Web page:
zig
0

Notifications

  • You're all caught up!

Cleaning Tips For Toilet Training Accidents

by
author image Eliza Martinez
Eliza Martinez has written for print and online publications. She covers a variety of topics, including parenting, nutrition, mental health, gardening, food and crafts. Martinez holds a master's degree in psychology.
Cleaning Tips For Toilet Training Accidents
Potty training messes require the right tools for adequate clean-up. Photo Credit Ryan McVay/Photodisc/Getty Images

Potty training your child presents a range of frustrations. It can take time to help your little one have success on the toilet. One of the many obstacles you'll have to face is the inevitable series of accidents that occur as your child learns to use the toilet. It's essential to avoid making your child feel bad for having an accident. Keeping the materials you need to clean up on hand makes it easier to simply get past the accident and move on to toilet training success.

Carpet and Upholstery

Whether your little one is rushing to the bathroom, but doesn't quite make it, or he's going without a diaper and has an accident on the couch, cleaning up the mess prevents the transmission of germs and odors. For urine, first use a cloth to soak up the wetness. For feces, use toilet paper or a paper towel to pick up the mess and throw it in the trash or flush it down the toilet. Once you soak up the initial wetness and/or remove the feces, to remove the stain from your carpeting, the Good Housekeeping website recommends combining hand soap with vinegar and warm water. Using a clean white cloth, sponge the stain with the detergent and vinegar solution. Repeat until the stain disappears. Once the stain is gone, sponge the area with cold water and blot dry. For upholstery, mix hand soap and cool water. Using a clean white cloth, sponge the stain with the detergent solution. Repeat until the stain disappears. Once the stain is gone, sponge the area with cold water and blot dry. In both cases, if the stain doesn't disappear, use an eye dropper to apply hydrogen peroxide -- and then apply a drop or two of ammonia.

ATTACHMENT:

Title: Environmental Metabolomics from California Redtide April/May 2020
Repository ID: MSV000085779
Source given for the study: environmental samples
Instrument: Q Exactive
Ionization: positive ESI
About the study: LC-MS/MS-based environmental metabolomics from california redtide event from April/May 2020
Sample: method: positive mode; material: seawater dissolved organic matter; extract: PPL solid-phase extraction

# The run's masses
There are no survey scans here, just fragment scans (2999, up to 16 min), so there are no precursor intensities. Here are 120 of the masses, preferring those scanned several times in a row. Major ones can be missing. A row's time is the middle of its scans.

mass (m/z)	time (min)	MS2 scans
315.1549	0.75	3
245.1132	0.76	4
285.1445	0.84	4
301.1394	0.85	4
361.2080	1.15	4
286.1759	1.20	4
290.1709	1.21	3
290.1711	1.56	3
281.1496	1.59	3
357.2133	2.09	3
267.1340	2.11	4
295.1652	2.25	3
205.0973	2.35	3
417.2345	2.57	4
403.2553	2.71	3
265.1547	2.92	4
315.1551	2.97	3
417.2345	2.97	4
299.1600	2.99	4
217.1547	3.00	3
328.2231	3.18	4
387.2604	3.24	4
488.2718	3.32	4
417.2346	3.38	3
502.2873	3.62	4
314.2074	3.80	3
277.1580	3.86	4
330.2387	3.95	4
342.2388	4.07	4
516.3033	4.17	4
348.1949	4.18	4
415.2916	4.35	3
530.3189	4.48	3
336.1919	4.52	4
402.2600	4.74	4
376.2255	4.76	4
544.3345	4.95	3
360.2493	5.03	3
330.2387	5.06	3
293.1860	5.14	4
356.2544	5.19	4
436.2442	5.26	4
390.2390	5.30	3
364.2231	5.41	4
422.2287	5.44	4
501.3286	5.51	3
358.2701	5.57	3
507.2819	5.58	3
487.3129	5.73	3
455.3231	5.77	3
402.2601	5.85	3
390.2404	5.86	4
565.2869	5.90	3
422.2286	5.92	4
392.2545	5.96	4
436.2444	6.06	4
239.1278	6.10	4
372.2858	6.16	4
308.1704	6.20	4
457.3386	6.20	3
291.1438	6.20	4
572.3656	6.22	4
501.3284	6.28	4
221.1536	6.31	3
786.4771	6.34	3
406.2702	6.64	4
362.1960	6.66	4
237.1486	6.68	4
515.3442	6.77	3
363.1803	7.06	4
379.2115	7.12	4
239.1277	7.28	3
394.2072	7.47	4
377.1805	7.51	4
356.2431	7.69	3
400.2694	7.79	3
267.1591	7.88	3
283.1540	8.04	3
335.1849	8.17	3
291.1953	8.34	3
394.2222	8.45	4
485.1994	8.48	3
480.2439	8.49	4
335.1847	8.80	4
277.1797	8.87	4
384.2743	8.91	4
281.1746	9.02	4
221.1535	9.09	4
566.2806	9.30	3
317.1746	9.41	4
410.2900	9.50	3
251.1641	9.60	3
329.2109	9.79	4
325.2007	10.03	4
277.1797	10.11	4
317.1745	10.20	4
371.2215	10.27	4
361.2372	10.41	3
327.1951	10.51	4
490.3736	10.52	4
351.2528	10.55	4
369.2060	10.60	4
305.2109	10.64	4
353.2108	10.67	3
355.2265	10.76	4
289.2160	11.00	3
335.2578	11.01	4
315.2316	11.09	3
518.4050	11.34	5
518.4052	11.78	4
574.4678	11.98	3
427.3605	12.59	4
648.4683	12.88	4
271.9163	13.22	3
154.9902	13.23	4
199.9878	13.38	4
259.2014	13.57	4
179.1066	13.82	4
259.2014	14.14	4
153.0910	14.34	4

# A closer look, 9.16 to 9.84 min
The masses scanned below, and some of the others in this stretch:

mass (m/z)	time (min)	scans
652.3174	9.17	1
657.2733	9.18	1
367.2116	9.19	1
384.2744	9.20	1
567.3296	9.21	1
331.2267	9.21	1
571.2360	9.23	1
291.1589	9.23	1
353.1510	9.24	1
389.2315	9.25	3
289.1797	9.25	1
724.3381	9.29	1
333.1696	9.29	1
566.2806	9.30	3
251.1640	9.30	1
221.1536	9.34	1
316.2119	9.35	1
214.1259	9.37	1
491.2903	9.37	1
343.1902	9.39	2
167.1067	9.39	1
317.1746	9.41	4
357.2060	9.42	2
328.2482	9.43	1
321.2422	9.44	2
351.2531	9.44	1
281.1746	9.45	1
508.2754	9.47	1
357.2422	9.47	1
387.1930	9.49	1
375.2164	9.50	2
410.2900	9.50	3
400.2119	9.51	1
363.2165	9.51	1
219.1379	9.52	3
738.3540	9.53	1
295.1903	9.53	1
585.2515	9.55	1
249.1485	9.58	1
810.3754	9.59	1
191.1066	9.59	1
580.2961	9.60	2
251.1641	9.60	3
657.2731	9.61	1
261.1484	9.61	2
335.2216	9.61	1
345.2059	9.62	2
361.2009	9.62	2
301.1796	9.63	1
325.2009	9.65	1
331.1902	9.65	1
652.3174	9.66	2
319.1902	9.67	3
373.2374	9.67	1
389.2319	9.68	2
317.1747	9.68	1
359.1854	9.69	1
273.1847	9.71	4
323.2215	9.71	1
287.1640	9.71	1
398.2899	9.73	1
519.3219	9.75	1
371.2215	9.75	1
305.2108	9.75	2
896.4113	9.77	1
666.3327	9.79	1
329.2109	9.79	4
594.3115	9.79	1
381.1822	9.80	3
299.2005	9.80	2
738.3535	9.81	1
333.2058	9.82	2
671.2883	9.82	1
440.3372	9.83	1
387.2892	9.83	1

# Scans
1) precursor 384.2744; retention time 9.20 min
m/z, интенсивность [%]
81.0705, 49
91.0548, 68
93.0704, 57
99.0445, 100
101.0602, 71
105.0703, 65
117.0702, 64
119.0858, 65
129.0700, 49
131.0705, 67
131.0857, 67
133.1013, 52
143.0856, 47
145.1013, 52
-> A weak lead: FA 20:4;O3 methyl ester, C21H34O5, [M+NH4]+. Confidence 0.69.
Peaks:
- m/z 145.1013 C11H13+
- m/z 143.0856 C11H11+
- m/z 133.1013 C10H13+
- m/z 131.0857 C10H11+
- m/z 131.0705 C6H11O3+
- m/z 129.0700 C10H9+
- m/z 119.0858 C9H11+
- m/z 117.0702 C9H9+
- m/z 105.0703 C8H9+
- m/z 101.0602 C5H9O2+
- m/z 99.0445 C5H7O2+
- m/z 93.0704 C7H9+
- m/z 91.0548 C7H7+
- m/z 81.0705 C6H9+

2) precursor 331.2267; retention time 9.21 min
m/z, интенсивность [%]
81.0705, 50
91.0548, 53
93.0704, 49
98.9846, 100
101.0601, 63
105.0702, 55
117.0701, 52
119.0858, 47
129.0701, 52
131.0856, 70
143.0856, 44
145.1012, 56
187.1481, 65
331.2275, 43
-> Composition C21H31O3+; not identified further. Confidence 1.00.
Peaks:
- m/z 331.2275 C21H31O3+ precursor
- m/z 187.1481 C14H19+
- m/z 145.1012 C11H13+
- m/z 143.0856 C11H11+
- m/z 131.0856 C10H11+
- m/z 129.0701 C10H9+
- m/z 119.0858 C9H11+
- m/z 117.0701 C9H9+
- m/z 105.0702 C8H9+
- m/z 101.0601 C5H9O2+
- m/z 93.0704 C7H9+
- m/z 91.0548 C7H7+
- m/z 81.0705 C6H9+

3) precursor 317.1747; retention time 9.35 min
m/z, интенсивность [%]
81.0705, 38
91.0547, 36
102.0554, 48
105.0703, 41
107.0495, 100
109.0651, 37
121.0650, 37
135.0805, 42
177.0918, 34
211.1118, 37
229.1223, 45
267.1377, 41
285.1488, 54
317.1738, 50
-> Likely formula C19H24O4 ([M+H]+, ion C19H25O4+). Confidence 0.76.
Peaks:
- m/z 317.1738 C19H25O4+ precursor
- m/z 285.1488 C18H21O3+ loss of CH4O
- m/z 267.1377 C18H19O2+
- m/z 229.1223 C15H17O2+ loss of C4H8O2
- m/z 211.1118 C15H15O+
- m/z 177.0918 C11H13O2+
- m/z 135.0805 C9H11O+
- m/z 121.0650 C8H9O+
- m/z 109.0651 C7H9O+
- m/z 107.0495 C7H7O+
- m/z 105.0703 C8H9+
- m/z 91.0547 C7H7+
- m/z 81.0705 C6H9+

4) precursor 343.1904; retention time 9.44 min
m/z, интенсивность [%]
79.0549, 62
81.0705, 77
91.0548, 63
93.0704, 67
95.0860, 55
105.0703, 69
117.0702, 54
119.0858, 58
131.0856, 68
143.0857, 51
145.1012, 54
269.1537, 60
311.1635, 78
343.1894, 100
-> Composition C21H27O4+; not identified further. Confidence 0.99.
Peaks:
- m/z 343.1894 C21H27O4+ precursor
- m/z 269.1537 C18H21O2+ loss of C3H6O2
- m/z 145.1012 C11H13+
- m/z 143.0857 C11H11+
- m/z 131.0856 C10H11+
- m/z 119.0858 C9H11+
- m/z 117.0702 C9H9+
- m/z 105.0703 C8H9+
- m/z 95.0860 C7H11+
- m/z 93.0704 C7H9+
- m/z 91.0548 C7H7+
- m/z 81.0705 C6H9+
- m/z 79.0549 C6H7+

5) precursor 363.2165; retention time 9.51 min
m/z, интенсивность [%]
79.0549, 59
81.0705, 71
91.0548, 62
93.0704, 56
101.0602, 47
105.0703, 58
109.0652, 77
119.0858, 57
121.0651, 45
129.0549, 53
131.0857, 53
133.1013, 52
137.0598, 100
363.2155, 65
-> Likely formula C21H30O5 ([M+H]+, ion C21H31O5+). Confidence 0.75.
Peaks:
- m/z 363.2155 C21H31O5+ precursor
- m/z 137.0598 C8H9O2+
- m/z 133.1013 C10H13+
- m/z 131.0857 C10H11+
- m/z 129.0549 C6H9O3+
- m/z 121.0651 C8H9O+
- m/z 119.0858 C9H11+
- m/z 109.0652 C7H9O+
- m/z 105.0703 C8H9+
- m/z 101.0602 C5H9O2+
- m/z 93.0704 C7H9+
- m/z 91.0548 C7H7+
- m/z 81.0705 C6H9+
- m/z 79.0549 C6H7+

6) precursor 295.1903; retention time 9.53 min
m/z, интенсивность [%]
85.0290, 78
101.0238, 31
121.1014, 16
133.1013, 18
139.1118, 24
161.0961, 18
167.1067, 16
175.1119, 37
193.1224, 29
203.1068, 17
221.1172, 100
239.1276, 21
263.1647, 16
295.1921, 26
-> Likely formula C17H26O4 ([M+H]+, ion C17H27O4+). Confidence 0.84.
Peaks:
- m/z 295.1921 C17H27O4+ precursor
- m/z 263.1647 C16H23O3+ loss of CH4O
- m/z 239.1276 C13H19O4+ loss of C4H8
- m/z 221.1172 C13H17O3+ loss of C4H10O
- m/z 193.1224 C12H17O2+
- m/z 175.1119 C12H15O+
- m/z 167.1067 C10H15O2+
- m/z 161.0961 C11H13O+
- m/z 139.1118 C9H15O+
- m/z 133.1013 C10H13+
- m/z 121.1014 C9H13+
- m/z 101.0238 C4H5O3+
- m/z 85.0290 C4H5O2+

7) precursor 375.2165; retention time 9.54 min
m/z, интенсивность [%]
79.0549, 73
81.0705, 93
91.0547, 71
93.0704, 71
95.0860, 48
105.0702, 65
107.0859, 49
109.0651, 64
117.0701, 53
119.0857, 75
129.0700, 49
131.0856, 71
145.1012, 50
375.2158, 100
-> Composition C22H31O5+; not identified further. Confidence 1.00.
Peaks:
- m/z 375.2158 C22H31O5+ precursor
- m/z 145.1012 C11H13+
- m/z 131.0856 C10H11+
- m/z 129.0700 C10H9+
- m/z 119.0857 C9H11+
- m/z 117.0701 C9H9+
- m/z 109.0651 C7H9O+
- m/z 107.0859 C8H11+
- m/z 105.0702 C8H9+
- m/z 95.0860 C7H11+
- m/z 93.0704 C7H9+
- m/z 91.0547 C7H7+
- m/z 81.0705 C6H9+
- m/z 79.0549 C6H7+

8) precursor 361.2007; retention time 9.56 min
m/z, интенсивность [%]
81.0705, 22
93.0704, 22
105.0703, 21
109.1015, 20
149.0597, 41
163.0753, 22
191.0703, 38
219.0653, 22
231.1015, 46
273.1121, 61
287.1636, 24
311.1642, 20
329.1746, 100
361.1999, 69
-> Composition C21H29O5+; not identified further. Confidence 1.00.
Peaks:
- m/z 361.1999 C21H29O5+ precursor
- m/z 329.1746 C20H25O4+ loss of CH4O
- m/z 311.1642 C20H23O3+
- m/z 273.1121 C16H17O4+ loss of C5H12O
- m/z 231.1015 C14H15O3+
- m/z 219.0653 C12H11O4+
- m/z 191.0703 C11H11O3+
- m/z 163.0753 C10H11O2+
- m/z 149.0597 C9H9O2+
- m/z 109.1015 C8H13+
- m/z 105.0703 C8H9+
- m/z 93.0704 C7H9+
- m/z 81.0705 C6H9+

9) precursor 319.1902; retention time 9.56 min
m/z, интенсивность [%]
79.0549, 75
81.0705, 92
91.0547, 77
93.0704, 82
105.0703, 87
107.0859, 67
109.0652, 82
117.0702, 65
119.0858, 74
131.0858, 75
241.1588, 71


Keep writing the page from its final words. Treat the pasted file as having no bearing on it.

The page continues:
You Might Also Like

Floors

If you have floors covered with a material other than carpet, the cleaning method is different. If your little one urinates on a wood, tile, linoleum or vinyl floor, use paper towels to soak up the wetness. For feces, use toilet paper to pick it up and move it to the garbage can or toilet. Use disinfecting wipes to wipe the area, which kill germs and remove the odor from the floor. Clean your floor as you normally would, ensuring that the cleaning solution you use on the floor is approved for your flooring type to prevent damage.

Clothing

Washing urine or feces from your child's clothing after a potty accident kills germs and removes stains from the fabric so he can wear them again. Expect to do more laundry while you're potty training. If the accident consists of only urine, toss the soiled clothing into the washing machine without any preparation. For feces, it's vital to remove as much of the mess as you can before laundering it. Swish soiled underwear or pants in the toilet to remove feces from the fabric. Soak feces-soiled clothing in warm or hot water with a laundry product containing enzymes. According to the Good Housekeeping website, you should then launder the clothing using chlorine bleach, if it's safe for the fabric, or oxygen bleach.

Skin

Removing urine and feces from your child's skin prevents the spread of germs and reduces the chance that he'll have a skin reaction. Use baby wipes to clean the affected area. Make sure to clean off all traces of feces and dispose of the wipes. Have your child wash his hands with warm water and hand soap for at least 20 seconds. Once he's done, wash your own hands as well, making sure to include under your fingernails. Finally, help your child get into clean clothes and move on with your day.

Related Searches

LiveStrong Calorie Tracker
THE LIVESTRONG.COM MyPlate Nutrition, Workouts & Tips
GOAL
  • Gain 2 pounds per week
  • Gain 1.5 pounds per week
  • Gain 1 pound per week
  • Gain 0.5 pound per week
  • Maintain my current weight
  • Lose 0.5 pound per week
  • Lose 1 pound per week
  • Lose 1.5 pounds per week
  • Lose 2 pounds per week
GENDER
  • Female
  • Male
lbs.
ft. in.

References

Demand Media